Sessions of the Indian National Congress

Congress (1885-1905)

 

Year of Session Place where the Session was held Session President
1885 Bombay W.C. Bonnerji
1886 Calcutta Dadabhai Naroroji
1887 Madras Badruddin Tyabji
1888 Allahabad George Yule
1889 Bombay William Wedderburn
1890 Calcutta Pherozshah Mehta
1891 Nagpur A. Anand Charlu
1892 Allahabad W.C. Bonnerji
1893 Lahore Dadabhai Narojoji
1894 Madras Alfred Webb
1895 Poona Surendranath Bannerjea
1896 Calcutta Rahmutulla Sayani
1897 Amaraoti C. Sankaran Nair
1898 Madras Anandmohan Bose
1899 Lucknow Romes Chander Dutt
1900 Lahore Narayan Ganesh Chandravakar
1901 Calcutta Dinesh E. Wacha
1902 Ahmedabad Surendernath Bannerjea
1903 Madras Lalmohan Ghose
1904 Bombay Henry Cotton
1905 Benaras Gopal Krishn Gokhale

Allan Octavian Hume (1829-1912)

An English retired civil servant of the British Government of India; a political reformer; founded the Indian National Congress in 1885; also called the “Father of Indian Ornithology”. In an open letter to the graduates of the University of Calcutta, in 1883, he said: “If only fifty men, good and true, can be found to found to join as founders, the thing can be established and the further development will be comparatively easy ……. You [need to] realize and stand prepared to act upon the eternal truth that self-sacrifice and unselfishness are the only unfailing guides to freedom and happiness.”

Dadabhai Naoroji (1825-1917)

A Parsea known as the Grand Old Man of India was an intellectual, educator, a cotton trader, member of the British Parliament (1892-1895) as the first British subject. He wrote Poverty and Un-British Rule in India in which the propounded his wealth drain theory. Describing six factors of his drain theory, the counted them as: Firstly, India is governed by a foreign government. Secondly, India does not attract immigrants which bring labour and capital for economic growth. Thirdly, India pays for Britain’s civil administrations and occupational army. Fourthly, India bears the burden of empire building in and out of its borders. Fifthly, opening the country to free trade was actually a way to exploit India by offering highly paid jobs to foreign personnel. Lastly, the principle income-earners would buy outside of India or leave with the money as they were mostly foreign personnel.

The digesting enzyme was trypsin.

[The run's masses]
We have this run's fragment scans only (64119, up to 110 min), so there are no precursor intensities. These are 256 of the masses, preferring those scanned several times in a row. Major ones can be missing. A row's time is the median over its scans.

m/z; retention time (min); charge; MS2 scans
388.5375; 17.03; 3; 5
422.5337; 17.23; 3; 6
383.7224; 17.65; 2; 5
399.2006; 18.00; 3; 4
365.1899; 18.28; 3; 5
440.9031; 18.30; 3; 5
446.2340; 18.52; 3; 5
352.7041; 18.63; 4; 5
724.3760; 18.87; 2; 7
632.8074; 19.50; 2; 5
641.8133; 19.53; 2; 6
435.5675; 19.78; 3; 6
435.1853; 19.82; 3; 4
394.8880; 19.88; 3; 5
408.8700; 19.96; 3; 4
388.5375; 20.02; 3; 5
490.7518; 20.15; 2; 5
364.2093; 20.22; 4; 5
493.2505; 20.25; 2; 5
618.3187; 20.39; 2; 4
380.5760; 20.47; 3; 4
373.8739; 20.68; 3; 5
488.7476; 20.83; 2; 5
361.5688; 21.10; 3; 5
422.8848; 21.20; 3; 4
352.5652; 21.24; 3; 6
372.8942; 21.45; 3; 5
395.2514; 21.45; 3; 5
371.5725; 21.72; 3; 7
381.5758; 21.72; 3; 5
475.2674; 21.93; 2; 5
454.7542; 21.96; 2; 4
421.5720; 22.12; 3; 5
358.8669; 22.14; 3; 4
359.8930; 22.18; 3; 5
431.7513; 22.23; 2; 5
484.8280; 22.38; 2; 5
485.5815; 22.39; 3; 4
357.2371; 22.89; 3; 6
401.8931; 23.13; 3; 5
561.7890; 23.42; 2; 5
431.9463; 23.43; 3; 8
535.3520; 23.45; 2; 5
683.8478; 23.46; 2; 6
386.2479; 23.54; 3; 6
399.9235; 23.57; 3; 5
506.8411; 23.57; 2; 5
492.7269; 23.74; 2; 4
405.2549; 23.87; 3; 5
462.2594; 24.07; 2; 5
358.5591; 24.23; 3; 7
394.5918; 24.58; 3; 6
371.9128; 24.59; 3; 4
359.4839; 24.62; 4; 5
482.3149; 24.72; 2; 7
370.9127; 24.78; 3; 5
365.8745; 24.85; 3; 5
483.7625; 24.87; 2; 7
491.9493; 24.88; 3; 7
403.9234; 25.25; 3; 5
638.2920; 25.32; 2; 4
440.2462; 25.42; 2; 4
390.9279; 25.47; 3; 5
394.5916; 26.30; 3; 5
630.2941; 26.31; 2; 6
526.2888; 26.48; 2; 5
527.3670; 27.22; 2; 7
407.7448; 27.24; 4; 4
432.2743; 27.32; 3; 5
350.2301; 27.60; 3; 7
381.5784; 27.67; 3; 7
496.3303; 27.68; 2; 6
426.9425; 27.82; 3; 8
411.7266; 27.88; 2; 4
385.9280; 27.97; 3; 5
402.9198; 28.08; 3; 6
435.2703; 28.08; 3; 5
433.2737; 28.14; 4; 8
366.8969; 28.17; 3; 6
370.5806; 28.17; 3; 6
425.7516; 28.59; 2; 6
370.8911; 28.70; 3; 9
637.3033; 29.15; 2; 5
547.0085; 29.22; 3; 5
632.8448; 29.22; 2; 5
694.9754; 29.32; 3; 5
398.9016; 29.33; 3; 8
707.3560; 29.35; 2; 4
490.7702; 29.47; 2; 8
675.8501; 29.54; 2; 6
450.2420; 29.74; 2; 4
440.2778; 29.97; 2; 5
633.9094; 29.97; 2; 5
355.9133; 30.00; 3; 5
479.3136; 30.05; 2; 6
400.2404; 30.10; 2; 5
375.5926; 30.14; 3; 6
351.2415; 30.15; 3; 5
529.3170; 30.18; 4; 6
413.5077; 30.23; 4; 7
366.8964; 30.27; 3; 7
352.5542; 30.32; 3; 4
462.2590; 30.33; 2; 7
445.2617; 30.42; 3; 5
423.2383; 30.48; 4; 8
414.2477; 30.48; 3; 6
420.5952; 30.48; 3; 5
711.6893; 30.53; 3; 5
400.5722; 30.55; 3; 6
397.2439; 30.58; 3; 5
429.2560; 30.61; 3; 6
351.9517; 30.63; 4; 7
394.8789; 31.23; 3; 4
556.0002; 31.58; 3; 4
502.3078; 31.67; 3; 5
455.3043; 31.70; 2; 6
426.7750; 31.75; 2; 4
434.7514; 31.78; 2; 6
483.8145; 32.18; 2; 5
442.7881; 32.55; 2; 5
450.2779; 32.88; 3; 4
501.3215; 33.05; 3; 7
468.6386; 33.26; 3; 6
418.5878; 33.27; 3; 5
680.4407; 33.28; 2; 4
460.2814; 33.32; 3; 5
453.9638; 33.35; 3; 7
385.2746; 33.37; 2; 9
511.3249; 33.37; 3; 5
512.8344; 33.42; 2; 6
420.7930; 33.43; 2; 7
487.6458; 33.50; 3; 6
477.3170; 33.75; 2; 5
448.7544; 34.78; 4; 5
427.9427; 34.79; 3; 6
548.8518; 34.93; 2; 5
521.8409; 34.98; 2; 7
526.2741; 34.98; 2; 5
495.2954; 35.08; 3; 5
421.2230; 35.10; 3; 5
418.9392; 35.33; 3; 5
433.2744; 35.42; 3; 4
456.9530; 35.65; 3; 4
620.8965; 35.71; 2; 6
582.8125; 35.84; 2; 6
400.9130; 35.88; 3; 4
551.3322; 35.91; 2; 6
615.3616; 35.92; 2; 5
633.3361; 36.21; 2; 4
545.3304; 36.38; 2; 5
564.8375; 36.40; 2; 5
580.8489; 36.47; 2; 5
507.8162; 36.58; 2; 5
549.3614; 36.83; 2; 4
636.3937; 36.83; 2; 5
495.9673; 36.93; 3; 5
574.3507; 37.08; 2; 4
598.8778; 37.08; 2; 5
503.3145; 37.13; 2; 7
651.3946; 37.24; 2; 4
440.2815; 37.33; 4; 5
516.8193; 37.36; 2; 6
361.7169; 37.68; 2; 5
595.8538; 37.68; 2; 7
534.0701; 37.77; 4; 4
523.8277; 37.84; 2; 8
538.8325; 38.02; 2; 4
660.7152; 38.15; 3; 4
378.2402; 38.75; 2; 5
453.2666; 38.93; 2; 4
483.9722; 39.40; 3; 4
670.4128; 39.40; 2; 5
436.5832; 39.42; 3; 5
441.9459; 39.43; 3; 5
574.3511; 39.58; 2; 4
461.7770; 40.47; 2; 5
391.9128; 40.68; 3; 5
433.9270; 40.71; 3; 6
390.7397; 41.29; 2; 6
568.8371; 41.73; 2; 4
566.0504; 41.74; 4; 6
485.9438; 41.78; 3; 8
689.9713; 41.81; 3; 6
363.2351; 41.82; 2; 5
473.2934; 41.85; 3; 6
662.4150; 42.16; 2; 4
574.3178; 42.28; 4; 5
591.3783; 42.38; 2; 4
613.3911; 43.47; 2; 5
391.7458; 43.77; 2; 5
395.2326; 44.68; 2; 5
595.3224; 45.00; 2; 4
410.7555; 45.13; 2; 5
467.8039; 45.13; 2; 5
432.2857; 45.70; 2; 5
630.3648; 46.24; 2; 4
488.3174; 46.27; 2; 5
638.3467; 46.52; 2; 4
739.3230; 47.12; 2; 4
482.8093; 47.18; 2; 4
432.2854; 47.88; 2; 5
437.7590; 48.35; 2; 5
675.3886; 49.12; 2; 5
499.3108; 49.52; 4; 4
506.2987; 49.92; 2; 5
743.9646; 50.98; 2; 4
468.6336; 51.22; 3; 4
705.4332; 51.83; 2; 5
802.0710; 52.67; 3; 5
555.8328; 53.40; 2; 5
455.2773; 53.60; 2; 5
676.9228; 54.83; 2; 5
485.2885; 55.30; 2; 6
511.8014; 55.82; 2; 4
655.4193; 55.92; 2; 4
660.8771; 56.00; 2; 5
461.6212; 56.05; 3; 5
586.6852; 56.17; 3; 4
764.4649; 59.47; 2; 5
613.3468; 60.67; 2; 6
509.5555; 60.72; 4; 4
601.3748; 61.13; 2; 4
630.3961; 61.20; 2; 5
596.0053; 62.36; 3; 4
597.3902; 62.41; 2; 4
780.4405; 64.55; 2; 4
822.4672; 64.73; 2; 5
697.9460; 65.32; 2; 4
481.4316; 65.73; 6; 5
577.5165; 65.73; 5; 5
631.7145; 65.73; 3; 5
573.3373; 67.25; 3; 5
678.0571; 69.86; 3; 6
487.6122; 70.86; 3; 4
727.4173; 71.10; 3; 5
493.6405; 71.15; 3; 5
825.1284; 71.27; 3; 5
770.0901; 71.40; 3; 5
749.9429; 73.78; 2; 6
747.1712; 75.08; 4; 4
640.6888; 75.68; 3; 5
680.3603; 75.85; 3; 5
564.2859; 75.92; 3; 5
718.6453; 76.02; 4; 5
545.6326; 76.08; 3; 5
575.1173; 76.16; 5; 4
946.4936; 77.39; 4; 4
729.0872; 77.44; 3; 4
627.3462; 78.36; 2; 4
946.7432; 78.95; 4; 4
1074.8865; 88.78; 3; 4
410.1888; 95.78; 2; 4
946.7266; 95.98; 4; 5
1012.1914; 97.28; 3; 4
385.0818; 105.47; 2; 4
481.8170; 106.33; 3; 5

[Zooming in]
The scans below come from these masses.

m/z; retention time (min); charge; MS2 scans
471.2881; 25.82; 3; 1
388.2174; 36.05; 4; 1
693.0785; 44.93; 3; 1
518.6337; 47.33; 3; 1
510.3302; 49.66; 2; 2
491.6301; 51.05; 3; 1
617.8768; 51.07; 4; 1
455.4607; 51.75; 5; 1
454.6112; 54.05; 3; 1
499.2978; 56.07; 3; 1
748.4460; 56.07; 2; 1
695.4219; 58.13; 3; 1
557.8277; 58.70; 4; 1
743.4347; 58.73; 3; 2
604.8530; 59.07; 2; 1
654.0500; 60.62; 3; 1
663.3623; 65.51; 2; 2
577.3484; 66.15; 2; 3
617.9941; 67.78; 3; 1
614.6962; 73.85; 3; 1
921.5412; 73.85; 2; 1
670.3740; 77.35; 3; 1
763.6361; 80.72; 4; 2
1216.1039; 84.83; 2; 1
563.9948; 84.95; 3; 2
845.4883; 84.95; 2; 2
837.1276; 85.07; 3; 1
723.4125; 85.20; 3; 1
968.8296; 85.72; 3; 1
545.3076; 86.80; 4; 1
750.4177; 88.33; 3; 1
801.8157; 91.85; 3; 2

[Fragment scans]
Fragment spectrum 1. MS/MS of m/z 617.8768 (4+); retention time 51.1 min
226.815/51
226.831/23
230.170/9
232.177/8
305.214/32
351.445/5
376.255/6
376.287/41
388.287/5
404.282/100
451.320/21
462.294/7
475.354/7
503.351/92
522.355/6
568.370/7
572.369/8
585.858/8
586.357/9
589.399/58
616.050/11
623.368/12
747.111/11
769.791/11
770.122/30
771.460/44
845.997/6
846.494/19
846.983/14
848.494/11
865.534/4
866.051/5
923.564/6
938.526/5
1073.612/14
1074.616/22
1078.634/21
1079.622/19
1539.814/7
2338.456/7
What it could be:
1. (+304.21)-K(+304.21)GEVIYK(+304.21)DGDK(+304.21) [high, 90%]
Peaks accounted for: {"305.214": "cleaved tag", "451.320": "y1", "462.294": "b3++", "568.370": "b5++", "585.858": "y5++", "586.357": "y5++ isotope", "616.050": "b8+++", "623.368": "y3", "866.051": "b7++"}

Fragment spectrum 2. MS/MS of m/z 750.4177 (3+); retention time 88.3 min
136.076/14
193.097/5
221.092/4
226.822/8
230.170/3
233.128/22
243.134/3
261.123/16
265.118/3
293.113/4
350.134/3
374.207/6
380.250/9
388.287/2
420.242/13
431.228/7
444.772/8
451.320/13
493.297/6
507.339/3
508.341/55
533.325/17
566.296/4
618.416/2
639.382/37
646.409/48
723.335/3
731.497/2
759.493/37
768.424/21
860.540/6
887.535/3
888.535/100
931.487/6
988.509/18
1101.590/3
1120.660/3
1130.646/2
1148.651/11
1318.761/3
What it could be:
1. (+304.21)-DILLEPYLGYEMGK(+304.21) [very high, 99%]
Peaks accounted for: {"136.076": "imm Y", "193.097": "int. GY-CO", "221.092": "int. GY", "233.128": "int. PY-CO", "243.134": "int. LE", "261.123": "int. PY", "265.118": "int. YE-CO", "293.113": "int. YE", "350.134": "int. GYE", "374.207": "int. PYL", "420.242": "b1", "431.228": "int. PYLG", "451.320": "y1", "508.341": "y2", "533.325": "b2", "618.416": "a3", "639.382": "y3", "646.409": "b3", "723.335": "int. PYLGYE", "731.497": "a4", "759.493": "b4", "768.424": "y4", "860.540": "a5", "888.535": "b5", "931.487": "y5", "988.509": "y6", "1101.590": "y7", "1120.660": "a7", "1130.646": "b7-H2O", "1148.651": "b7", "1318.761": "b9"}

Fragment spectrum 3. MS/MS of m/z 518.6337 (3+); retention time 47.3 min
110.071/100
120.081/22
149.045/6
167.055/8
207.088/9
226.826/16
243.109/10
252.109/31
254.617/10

Naoroji’s estimate was that around 200-300 million pound loss of revenue (in the days of late 19th  century) of Britain which was never returned.

Gopal Krishana Gokhale : 1866-1915

Gokhale was one of Congress moderates of 1885 -1905 periods. He was the founder of the Servants of India Society. He believed in non-violence (and as such the political guru of Mahatma Gandhi) and always advocated reforms within the existing government institutions. He was convinced that no Indian could have started the Indian National Congress, “… If an Indian could have come forward to start such a movement embracing all Indians, the officials in India would not have allowed…..” On primary education while moving a bill in the Imperial Legislative Council in 1911, he had said: “The State today accepts the education of the children as a primary duty resting upon it. Even if the advantages of an elementary education be put as no higher than a capacity to read and write, its universal diffusion is a matter of prime importance, for literacy is better than illiteracy any day, and the banishment of whole people’s illiteracy is no mean an achievement. But elementary education for the mass of the people means something more than a mere capacity to read and write. It means for them a keener enjoyment of life and a more refined standard of living. It means a greater moral and economic efficiency of the individual. It means a higher level of intelligence for the whole community in general.

The moderates urged the Government to introduce a number of reforms, the most important of which were : the reorganization of the Councils, simultaneous examinations, the abolition or reconstruction of the India Council, the repeal of the Arms Act, the separation of the Judiciary from the Executive, the appointment of Indians to the commissioned ranks, the reduction of military expenditure etc. etc. It is interesting to note that these demands of the moderate, formulated at the first two or three sessions of the Congress, remained more or less the same during the first twenty years of its life.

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